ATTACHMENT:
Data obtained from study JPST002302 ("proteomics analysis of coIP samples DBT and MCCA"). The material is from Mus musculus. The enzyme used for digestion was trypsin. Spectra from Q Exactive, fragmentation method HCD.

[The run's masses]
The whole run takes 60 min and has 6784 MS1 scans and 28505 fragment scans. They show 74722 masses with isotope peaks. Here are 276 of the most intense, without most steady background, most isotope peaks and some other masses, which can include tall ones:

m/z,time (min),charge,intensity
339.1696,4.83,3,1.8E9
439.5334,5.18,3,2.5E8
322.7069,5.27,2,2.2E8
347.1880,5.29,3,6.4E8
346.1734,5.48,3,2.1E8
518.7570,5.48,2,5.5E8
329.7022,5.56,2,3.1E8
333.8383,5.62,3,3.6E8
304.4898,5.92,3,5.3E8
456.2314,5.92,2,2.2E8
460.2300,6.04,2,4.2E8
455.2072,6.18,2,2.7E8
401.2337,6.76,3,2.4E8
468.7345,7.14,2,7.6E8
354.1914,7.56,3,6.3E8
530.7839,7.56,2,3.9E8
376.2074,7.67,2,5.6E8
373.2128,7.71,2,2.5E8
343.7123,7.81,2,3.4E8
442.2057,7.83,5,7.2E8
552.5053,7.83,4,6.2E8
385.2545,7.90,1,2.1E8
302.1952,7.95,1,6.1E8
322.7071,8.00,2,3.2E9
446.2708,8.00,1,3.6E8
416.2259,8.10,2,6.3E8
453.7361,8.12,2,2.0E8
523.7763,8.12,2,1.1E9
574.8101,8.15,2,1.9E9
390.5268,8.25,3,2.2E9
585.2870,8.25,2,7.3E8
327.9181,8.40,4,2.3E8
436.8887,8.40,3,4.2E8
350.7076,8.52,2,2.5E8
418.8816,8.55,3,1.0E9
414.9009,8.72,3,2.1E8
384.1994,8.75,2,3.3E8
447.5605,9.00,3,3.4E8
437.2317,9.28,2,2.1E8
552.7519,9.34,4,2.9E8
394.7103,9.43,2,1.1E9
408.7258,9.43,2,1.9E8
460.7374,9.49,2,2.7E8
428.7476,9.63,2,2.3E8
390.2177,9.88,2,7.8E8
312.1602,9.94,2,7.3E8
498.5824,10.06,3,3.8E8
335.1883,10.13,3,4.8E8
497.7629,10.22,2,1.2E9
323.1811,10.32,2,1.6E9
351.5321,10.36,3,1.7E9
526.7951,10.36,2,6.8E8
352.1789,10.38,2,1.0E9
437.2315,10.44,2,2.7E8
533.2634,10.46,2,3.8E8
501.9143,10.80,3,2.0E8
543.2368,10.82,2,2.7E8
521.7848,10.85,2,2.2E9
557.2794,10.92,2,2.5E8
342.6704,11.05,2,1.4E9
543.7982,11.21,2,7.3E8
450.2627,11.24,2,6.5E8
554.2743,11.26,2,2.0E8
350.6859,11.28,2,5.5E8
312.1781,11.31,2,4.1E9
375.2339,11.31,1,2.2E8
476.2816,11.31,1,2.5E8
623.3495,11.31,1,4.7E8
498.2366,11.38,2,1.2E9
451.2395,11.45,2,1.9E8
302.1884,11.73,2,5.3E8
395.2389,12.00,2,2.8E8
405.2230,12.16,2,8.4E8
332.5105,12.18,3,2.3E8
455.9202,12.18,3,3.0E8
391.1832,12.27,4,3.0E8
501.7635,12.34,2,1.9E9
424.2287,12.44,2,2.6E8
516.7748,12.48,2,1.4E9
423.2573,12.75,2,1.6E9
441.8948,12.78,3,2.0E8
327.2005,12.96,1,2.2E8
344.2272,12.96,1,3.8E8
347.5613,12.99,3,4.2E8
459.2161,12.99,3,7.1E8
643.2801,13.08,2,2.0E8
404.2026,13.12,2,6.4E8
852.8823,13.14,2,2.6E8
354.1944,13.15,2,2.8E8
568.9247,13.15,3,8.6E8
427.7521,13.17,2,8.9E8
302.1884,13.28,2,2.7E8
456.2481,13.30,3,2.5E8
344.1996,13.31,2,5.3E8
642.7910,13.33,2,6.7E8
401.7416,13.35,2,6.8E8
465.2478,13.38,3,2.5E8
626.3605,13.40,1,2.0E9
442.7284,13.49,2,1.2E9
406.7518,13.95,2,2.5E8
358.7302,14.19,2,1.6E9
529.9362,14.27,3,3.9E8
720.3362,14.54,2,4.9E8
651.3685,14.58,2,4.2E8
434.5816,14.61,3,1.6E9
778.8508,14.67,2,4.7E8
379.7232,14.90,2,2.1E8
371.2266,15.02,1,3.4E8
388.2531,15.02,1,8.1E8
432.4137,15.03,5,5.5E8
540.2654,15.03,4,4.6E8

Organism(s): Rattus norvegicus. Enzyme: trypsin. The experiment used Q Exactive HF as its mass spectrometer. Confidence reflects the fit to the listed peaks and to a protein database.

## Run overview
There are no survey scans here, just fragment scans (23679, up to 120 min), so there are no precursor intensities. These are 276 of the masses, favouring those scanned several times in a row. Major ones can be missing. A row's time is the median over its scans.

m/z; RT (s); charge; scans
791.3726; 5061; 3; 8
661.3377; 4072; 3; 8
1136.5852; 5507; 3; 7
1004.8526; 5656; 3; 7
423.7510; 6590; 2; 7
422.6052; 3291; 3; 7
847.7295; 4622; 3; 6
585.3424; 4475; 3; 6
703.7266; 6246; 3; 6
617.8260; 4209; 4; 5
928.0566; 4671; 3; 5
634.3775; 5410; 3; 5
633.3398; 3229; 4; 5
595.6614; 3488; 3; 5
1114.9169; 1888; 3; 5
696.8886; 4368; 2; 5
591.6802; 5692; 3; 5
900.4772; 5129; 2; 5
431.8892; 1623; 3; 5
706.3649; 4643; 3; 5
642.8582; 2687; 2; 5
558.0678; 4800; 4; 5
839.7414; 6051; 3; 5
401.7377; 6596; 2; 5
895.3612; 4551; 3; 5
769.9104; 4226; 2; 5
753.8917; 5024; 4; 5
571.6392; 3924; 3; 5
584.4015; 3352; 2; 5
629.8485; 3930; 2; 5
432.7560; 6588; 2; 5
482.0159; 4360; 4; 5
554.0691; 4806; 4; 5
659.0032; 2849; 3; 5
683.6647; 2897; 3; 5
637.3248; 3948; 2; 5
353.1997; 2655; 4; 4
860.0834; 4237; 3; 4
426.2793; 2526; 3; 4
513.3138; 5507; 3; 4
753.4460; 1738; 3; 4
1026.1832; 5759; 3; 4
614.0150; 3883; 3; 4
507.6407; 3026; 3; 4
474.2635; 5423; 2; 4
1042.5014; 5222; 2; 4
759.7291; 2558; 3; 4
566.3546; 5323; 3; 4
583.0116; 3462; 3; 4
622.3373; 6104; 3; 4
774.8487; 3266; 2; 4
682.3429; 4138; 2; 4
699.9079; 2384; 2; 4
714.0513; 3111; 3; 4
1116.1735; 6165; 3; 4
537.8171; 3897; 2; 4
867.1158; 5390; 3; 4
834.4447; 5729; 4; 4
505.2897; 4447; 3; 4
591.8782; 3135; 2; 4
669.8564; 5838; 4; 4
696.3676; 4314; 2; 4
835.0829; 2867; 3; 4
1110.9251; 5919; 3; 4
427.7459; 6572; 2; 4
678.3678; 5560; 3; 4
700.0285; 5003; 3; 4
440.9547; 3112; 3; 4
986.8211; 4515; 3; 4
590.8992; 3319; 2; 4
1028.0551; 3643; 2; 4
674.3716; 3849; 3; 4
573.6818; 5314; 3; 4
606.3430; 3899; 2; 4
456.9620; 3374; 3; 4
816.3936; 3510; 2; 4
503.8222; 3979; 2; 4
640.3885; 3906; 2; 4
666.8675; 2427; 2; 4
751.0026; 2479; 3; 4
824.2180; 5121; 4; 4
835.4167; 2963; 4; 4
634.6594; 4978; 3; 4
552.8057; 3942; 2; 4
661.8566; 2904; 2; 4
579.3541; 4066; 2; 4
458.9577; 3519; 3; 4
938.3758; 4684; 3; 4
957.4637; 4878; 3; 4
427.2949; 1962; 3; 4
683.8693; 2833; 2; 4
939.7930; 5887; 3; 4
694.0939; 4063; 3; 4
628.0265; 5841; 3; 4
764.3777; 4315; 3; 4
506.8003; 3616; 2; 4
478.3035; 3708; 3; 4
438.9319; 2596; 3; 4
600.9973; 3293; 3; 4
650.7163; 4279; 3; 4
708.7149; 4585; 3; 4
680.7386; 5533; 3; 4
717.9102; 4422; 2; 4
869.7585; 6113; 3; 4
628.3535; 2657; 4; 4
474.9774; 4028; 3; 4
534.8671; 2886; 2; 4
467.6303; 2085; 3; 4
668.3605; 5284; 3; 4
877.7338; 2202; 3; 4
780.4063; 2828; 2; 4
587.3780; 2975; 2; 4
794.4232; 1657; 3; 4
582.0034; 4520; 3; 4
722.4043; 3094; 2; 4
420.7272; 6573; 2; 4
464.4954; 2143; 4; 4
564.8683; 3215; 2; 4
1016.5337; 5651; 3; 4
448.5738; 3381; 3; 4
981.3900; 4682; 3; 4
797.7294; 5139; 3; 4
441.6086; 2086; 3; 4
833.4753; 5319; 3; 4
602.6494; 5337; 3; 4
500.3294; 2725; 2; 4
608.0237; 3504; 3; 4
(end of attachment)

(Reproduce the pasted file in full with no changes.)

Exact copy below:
Data obtained from study JPST002302 ("proteomics analysis of coIP samples DBT and MCCA"). The material is from Mus musculus. The enzyme used for digestion was trypsin. Spectra from Q Exactive, fragmentation method HCD.

[The run's masses]
The whole run takes 60 min and has 6784 MS1 scans and 28505 fragment scans. They show 74722 masses with isotope peaks. Here are 276 of the most intense, without most steady background, most isotope peaks and some other masses, which can include tall ones:

m/z,time (min),charge,intensity
339.1696,4.83,3,1.8E9
439.5334,5.18,3,2.5E8
322.7069,5.27,2,2.2E8
347.1880,5.29,3,6.4E8
346.1734,5.48,3,2.1E8
518.7570,5.48,2,5.5E8
329.7022,5.56,2,3.1E8
333.8383,5.62,3,3.6E8
304.4898,5.92,3,5.3E8
456.2314,5.92,2,2.2E8
460.2300,6.04,2,4.2E8
455.2072,6.18,2,2.7E8
401.2337,6.76,3,2.4E8
468.7345,7.14,2,7.6E8
354.1914,7.56,3,6.3E8
530.7839,7.56,2,3.9E8
376.2074,7.67,2,5.6E8
373.2128,7.71,2,2.5E8
343.7123,7.81,2,3.4E8
442.2057,7.83,5,7.2E8
552.5053,7.83,4,6.2E8
385.2545,7.90,1,2.1E8
302.1952,7.95,1,6.1E8
322.7071,8.00,2,3.2E9
446.2708,8.00,1,3.6E8
416.2259,8.10,2,6.3E8
453.7361,8.12,2,2.0E8
523.7763,8.12,2,1.1E9
574.8101,8.15,2,1.9E9
390.5268,8.25,3,2.2E9
585.2870,8.25,2,7.3E8
327.9181,8.40,4,2.3E8
436.8887,8.40,3,4.2E8
350.7076,8.52,2,2.5E8
418.8816,8.55,3,1.0E9
414.9009,8.72,3,2.1E8
384.1994,8.75,2,3.3E8
447.5605,9.00,3,3.4E8
437.2317,9.28,2,2.1E8
552.7519,9.34,4,2.9E8
394.7103,9.43,2,1.1E9
408.7258,9.43,2,1.9E8
460.7374,9.49,2,2.7E8
428.7476,9.63,2,2.3E8
390.2177,9.88,2,7.8E8
312.1602,9.94,2,7.3E8
498.5824,10.06,3,3.8E8
335.1883,10.13,3,4.8E8
497.7629,10.22,2,1.2E9
323.1811,10.32,2,1.6E9
351.5321,10.36,3,1.7E9
526.7951,10.36,2,6.8E8
352.1789,10.38,2,1.0E9
437.2315,10.44,2,2.7E8
533.2634,10.46,2,3.8E8
501.9143,10.80,3,2.0E8
543.2368,10.82,2,2.7E8
521.7848,10.85,2,2.2E9
557.2794,10.92,2,2.5E8
342.6704,11.05,2,1.4E9
543.7982,11.21,2,7.3E8
450.2627,11.24,2,6.5E8
554.2743,11.26,2,2.0E8
350.6859,11.28,2,5.5E8
312.1781,11.31,2,4.1E9
375.2339,11.31,1,2.2E8
476.2816,11.31,1,2.5E8
623.3495,11.31,1,4.7E8
498.2366,11.38,2,1.2E9
451.2395,11.45,2,1.9E8
302.1884,11.73,2,5.3E8
395.2389,12.00,2,2.8E8
405.2230,12.16,2,8.4E8
332.5105,12.18,3,2.3E8
455.9202,12.18,3,3.0E8
391.1832,12.27,4,3.0E8
501.7635,12.34,2,1.9E9
424.2287,12.44,2,2.6E8
516.7748,12.48,2,1.4E9
423.2573,12.75,2,1.6E9
441.8948,12.78,3,2.0E8
327.2005,12.96,1,2.2E8
344.2272,12.96,1,3.8E8
347.5613,12.99,3,4.2E8
459.2161,12.99,3,7.1E8
643.2801,13.08,2,2.0E8
404.2026,13.12,2,6.4E8
852.8823,13.14,2,2.6E8
354.1944,13.15,2,2.8E8
568.9247,13.15,3,8.6E8
427.7521,13.17,2,8.9E8
302.1884,13.28,2,2.7E8
456.2481,13.30,3,2.5E8
344.1996,13.31,2,5.3E8
642.7910,13.33,2,6.7E8
401.7416,13.35,2,6.8E8
465.2478,13.38,3,2.5E8
626.3605,13.40,1,2.0E9
442.7284,13.49,2,1.2E9
406.7518,13.95,2,2.5E8
358.7302,14.19,2,1.6E9
529.9362,14.27,3,3.9E8
720.3362,14.54,2,4.9E8
651.3685,14.58,2,4.2E8
434.5816,14.61,3,1.6E9
778.8508,14.67,2,4.7E8
379.7232,14.90,2,2.1E8
371.2266,15.02,1,3.4E8
388.2531,15.02,1,8.1E8
432.4137,15.03,5,5.5E8
540.2654,15.03,4,4.6E8

Organism(s): Rattus norvegicus. Enzyme: trypsin. The experiment used Q Exactive HF as its mass spectrometer. Confidence reflects the fit to the listed peaks and to a protein database.

## Run overview
There are no survey scans here, just fragment scans (23679, up to 120 min), so there are no precursor intensities. These are 276 of the masses, favouring those scanned several times in a row. Major ones can be missing. A row's time is the median over its scans.

m/z; RT (s); charge; scans
791.3726; 5061; 3; 8
661.3377; 4072; 3; 8
1136.5852; 5507; 3; 7
1004.8526; 5656; 3; 7
423.7510; 6590; 2; 7
422.6052; 3291; 3; 7
847.7295; 4622; 3; 6
585.3424; 4475; 3; 6
703.7266; 6246; 3; 6
617.8260; 4209; 4; 5
928.0566; 4671; 3; 5
634.3775; 5410; 3; 5
633.3398; 3229; 4; 5
595.6614; 3488; 3; 5
1114.9169; 1888; 3; 5
696.8886; 4368; 2; 5
591.6802; 5692; 3; 5
900.4772; 5129; 2; 5
431.8892; 1623; 3; 5
706.3649; 4643; 3; 5
642.8582; 2687; 2; 5
558.0678; 4800; 4; 5
839.7414; 6051; 3; 5
401.7377; 6596; 2; 5
895.3612; 4551; 3; 5
769.9104; 4226; 2; 5
753.8917; 5024; 4; 5
571.6392; 3924; 3; 5
584.4015; 3352; 2; 5
629.8485; 3930; 2; 5
432.7560; 6588; 2; 5
482.0159; 4360; 4; 5
554.0691; 4806; 4; 5
659.0032; 2849; 3; 5
683.6647; 2897; 3; 5
637.3248; 3948; 2; 5
353.1997; 2655; 4; 4
860.0834; 4237; 3; 4
426.2793; 2526; 3; 4
513.3138; 5507; 3; 4
753.4460; 1738; 3; 4
1026.1832; 5759; 3; 4
614.0150; 3883; 3; 4
507.6407; 3026; 3; 4
474.2635; 5423; 2; 4
1042.5014; 5222; 2; 4
759.7291; 2558; 3; 4
566.3546; 5323; 3; 4
583.0116; 3462; 3; 4
622.3373; 6104; 3; 4
774.8487; 3266; 2; 4
682.3429; 4138; 2; 4
699.9079; 2384; 2; 4
714.0513; 3111; 3; 4
1116.1735; 6165; 3; 4
537.8171; 3897; 2; 4
867.1158; 5390; 3; 4
834.4447; 5729; 4; 4
505.2897; 4447; 3; 4
591.8782; 3135; 2; 4
669.8564; 5838; 4; 4
696.3676; 4314; 2; 4
835.0829; 2867; 3; 4
1110.9251; 5919; 3; 4
427.7459; 6572; 2; 4
678.3678; 5560; 3; 4
700.0285; 5003; 3; 4
440.9547; 3112; 3; 4
986.8211; 4515; 3; 4
590.8992; 3319; 2; 4
1028.0551; 3643; 2; 4
674.3716; 3849; 3; 4
573.6818; 5314; 3; 4
606.3430; 3899; 2; 4
456.9620; 3374; 3; 4
816.3936; 3510; 2; 4
503.8222; 3979; 2; 4
640.3885; 3906; 2; 4
666.8675; 2427; 2; 4
751.0026; 2479; 3; 4
824.2180; 5121; 4; 4
835.4167; 2963; 4; 4
634.6594; 4978; 3; 4
552.8057; 3942; 2; 4
661.8566; 2904; 2; 4
579.3541; 4066; 2; 4
458.9577; 3519; 3; 4
938.3758; 4684; 3; 4
957.4637; 4878; 3; 4
427.2949; 1962; 3; 4
683.8693; 2833; 2; 4
939.7930; 5887; 3; 4
694.0939; 4063; 3; 4
628.0265; 5841; 3; 4
764.3777; 4315; 3; 4
506.8003; 3616; 2; 4
478.3035; 3708; 3; 4
438.9319; 2596; 3; 4
600.9973; 3293; 3; 4
650.7163; 4279; 3; 4
708.7149; 4585; 3; 4
680.7386; 5533; 3; 4
717.9102; 4422; 2; 4
869.7585; 6113; 3; 4
628.3535; 2657; 4; 4
474.9774; 4028; 3; 4
534.8671; 2886; 2; 4
467.6303; 2085; 3; 4
668.3605; 5284; 3; 4
877.7338; 2202; 3; 4
780.4063; 2828; 2; 4
587.3780; 2975; 2; 4
794.4232; 1657; 3; 4
582.0034; 4520; 3; 4
722.4043; 3094; 2; 4
420.7272; 6573; 2; 4
464.4954; 2143; 4; 4
564.8683; 3215; 2; 4
1016.5337; 5651; 3; 4
448.5738; 3381; 3; 4
981.3900; 4682; 3; 4
797.7294; 5139; 3; 4
441.6086; 2086; 3; 4
833.4753; 5319; 3; 4
602.6494; 5337; 3; 4
500.3294; 2725; 2; 4
608.0237; 3504; 3; 4